Here’s my response to “Body Positivity Is Great And All But Not When It’s Ignoring Health Concerns.”
If you are not a doctor, you don’t have the right to define someone’s health.
This article was originally published with The Odyssey on July 10, 2017.
Body positivity is something that all people, regardless of size, shape, color or gender absolutely need to survive. Last week, an article was written in the UNC Greensboro community that criticized the body positive movement, saying that the idea is ineffective when it ‘ignores health concerns.’ The article goes on to ostracize body positivity, and although I think the author had good intentions here, they did not articulate themselves at all. Here’s my response to “Body Positivity Is Great And All But Not When It’s Ignoring Health Concerns.”
To begin, weight does not indicate health. Everyone carries their weight differently. Just because someone looks ‘obese’ or ‘overweight’ to you, doesn’t mean they actually are obese or overweight. The actual definition of ‘obese’ is “grossly fat or overweight,” but who decides if the person is grossly fat? All of the women in the photo below weigh the exact same weight, 154 lbs.
Second, if you are not a doctor, you do not have the right or the qualifications to define someone’s health. There are several health conditions that can cause an individual to gain weight, and often these medical conditions don’t take into consideration whether you balance your fruits and vegetables. Some of these conditions can result from thyroid issues, mental-illness-related problems, or simply side effects from hormones.
Just as many of these health conditions make it more difficult for people lose weight. This includes Polycystic ovary syndrome (PCOS), insulin resistance, or even something as simple as depression.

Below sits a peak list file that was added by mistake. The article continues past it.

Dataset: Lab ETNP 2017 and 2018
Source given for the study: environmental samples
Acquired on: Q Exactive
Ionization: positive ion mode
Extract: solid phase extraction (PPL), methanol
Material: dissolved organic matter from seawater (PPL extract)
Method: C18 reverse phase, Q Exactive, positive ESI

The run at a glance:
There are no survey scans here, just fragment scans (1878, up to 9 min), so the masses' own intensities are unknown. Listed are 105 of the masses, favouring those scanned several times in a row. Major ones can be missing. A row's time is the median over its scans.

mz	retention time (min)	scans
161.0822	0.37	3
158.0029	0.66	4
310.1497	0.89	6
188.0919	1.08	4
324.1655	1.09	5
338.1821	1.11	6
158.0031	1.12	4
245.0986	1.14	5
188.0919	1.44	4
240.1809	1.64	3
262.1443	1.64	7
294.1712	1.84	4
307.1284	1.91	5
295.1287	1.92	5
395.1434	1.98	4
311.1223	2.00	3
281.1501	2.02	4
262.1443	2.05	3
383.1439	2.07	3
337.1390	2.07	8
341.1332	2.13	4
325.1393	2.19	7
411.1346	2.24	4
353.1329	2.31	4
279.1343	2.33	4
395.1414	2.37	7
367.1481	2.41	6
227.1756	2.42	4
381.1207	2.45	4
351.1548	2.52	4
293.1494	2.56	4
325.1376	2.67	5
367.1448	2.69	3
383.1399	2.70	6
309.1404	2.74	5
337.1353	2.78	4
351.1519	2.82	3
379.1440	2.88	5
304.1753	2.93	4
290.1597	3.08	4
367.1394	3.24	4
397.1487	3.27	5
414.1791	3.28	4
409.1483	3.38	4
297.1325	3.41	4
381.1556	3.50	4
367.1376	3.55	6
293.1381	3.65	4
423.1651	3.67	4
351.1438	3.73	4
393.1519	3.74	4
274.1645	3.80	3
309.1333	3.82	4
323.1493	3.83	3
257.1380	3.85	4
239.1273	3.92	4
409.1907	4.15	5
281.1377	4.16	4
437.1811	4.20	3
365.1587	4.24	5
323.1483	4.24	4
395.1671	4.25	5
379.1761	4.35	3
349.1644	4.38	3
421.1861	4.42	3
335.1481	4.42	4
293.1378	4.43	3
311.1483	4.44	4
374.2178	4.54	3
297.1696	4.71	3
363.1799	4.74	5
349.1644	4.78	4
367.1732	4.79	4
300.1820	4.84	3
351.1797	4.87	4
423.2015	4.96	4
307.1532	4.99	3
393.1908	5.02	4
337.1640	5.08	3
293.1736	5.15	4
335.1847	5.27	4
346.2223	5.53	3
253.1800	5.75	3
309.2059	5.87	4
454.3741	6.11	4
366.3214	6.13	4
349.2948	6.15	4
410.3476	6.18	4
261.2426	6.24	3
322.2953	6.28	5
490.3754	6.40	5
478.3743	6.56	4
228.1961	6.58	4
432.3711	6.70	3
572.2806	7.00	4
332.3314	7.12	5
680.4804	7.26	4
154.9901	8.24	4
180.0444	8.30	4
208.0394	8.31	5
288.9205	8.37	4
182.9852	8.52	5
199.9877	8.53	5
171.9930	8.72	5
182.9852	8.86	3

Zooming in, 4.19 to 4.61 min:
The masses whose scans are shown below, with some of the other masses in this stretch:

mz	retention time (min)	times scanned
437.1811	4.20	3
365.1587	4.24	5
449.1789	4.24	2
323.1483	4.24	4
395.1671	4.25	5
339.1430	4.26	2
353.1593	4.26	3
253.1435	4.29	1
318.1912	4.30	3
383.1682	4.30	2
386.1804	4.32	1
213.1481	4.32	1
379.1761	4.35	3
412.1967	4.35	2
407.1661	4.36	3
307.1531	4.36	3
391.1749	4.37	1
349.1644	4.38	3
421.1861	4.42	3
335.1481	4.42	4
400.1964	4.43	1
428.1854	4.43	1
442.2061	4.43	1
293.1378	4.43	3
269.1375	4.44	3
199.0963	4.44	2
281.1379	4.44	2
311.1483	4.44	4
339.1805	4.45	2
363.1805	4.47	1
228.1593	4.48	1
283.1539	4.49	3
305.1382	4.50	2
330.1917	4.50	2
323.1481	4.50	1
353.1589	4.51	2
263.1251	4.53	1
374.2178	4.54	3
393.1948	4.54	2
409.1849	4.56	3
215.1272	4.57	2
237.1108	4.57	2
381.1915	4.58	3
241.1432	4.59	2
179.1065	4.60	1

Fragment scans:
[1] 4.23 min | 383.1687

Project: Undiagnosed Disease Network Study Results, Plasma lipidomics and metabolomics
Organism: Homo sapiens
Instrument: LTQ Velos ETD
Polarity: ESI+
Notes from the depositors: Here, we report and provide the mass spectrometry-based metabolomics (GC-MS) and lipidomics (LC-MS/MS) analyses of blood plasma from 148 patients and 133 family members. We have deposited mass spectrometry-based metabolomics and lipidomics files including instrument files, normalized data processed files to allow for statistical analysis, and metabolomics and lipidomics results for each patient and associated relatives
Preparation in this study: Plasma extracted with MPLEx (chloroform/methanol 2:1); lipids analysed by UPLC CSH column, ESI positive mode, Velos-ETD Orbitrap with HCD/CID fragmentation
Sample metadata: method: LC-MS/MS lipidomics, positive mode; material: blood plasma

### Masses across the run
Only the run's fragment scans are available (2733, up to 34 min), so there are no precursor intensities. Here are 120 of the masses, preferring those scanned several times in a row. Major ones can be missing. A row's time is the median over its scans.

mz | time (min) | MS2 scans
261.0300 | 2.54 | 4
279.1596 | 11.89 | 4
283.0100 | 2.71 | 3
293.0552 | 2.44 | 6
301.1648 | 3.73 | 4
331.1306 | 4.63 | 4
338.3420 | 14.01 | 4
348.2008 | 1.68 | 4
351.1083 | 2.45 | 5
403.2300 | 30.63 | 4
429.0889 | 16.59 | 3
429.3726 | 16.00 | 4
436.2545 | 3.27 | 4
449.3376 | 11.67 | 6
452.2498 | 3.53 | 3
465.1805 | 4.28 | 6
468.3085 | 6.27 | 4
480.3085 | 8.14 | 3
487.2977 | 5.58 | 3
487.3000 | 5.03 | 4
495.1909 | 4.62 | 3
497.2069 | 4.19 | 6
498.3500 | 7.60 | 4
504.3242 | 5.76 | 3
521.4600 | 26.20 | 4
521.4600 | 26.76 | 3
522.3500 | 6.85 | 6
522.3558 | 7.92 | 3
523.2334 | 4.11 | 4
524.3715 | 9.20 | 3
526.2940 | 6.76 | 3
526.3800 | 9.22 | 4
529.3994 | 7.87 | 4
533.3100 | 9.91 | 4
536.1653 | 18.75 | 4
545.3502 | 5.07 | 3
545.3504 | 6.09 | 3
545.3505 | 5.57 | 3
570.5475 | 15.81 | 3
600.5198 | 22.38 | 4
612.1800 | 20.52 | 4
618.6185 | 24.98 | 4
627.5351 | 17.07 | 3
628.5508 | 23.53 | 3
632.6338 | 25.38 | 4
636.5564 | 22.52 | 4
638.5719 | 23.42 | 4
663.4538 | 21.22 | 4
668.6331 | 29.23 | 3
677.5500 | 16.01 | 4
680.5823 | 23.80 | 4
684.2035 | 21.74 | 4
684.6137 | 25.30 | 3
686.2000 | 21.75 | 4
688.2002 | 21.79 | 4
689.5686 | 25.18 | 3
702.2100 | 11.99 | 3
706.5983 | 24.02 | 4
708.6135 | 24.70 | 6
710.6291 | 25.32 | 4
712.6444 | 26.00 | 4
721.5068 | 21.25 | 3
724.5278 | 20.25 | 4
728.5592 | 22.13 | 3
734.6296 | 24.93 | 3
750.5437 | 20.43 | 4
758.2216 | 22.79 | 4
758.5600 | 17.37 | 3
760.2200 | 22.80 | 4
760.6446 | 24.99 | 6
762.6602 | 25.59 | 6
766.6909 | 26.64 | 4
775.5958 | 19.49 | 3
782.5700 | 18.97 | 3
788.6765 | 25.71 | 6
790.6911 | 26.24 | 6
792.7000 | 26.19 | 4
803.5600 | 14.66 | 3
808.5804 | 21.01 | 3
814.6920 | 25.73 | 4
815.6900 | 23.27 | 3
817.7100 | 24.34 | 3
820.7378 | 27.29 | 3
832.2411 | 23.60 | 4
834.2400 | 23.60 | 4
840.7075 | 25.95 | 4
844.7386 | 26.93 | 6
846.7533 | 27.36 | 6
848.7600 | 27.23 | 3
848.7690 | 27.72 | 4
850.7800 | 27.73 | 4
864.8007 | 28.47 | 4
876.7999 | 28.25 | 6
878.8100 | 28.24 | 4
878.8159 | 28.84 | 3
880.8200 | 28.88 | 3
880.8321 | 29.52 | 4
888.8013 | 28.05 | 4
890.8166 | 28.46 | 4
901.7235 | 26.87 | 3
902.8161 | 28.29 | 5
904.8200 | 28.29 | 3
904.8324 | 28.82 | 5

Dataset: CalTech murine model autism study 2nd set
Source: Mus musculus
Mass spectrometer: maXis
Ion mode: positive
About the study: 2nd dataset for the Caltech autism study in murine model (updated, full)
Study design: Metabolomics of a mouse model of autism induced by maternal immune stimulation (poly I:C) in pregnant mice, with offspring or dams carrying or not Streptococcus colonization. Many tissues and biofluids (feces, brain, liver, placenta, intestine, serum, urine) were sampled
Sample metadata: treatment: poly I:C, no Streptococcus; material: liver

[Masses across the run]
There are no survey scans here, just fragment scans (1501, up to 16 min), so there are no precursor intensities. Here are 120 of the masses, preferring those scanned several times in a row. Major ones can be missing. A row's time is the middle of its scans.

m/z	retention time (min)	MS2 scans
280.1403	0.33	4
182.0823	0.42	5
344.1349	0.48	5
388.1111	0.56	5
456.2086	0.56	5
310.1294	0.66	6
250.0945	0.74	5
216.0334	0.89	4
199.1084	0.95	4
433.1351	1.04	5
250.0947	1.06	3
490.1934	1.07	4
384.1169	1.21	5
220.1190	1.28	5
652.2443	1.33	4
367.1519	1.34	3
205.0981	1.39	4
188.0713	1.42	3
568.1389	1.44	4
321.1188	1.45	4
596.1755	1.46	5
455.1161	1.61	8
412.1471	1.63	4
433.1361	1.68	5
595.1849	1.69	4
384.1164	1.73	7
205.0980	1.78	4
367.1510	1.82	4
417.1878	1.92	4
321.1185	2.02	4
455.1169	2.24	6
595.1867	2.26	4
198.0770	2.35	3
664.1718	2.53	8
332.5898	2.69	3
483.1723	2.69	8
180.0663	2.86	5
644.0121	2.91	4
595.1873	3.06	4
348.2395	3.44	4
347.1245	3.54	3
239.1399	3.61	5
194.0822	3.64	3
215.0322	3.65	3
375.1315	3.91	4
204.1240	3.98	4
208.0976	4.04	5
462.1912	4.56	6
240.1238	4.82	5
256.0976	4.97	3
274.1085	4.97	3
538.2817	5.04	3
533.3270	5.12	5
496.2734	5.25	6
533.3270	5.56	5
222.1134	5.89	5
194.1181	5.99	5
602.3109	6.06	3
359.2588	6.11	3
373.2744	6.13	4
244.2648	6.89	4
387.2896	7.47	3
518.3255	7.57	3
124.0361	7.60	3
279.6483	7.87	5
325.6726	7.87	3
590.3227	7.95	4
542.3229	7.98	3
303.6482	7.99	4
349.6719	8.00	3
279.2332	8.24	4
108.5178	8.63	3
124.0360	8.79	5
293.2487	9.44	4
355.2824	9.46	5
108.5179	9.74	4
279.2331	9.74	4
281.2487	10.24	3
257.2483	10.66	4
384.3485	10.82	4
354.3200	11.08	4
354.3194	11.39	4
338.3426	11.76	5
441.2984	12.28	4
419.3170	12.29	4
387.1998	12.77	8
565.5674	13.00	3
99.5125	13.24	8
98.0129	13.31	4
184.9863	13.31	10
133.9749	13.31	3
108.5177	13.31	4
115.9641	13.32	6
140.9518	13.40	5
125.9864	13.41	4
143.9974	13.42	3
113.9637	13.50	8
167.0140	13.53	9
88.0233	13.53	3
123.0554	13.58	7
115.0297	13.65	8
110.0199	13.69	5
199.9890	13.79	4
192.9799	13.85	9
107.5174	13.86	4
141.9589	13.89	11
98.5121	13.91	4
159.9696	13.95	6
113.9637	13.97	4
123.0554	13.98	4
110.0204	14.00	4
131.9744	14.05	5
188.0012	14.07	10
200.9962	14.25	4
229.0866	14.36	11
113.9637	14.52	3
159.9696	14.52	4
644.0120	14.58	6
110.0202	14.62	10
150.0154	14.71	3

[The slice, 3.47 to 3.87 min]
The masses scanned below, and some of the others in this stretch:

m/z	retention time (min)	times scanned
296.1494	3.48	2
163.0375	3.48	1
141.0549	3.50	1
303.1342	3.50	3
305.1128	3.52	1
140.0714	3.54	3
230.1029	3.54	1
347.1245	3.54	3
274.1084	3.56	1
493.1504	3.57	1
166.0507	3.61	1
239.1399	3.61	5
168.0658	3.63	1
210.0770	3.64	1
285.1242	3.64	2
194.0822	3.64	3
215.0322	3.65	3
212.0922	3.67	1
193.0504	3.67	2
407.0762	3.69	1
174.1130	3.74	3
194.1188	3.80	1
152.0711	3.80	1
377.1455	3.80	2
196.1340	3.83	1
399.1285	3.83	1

Next, I’d like to articulate some things. In the article written last week, the author makes a few key points which I’d like to debunk. First, they mention that the body positive movement “promotes a sedentary lifestyle.”
This is so incorrect that I don’t even know where to begin. Not everyone who is body positive is ‘obese’, or ‘super-thin.’ (I use these terms in quotes because I find those terms to be subjective – the opinion often lies in the eye of the beholder). Those you consider to fall under those terms aren’t necessarily unhealthy.
Bigger people are not promoting anything, they’re simply existing. Also, no one has ever looked at an ‘obese’ person and thought, “I’m going to sit around all day so I can look like that.” Not sure where this claim comes from, but it honestly sounds made up.
Self-love does not equate to negativity toward exercise and dieting. Like I’ve mentioned before, not everyone who is body-positive is plus-size, and those that are don’t necessarily hate health or exercise. I think the author was considering a very small group of people when they wrote this article, and that’s simply disrespectful because they generalized a whole bunch of people.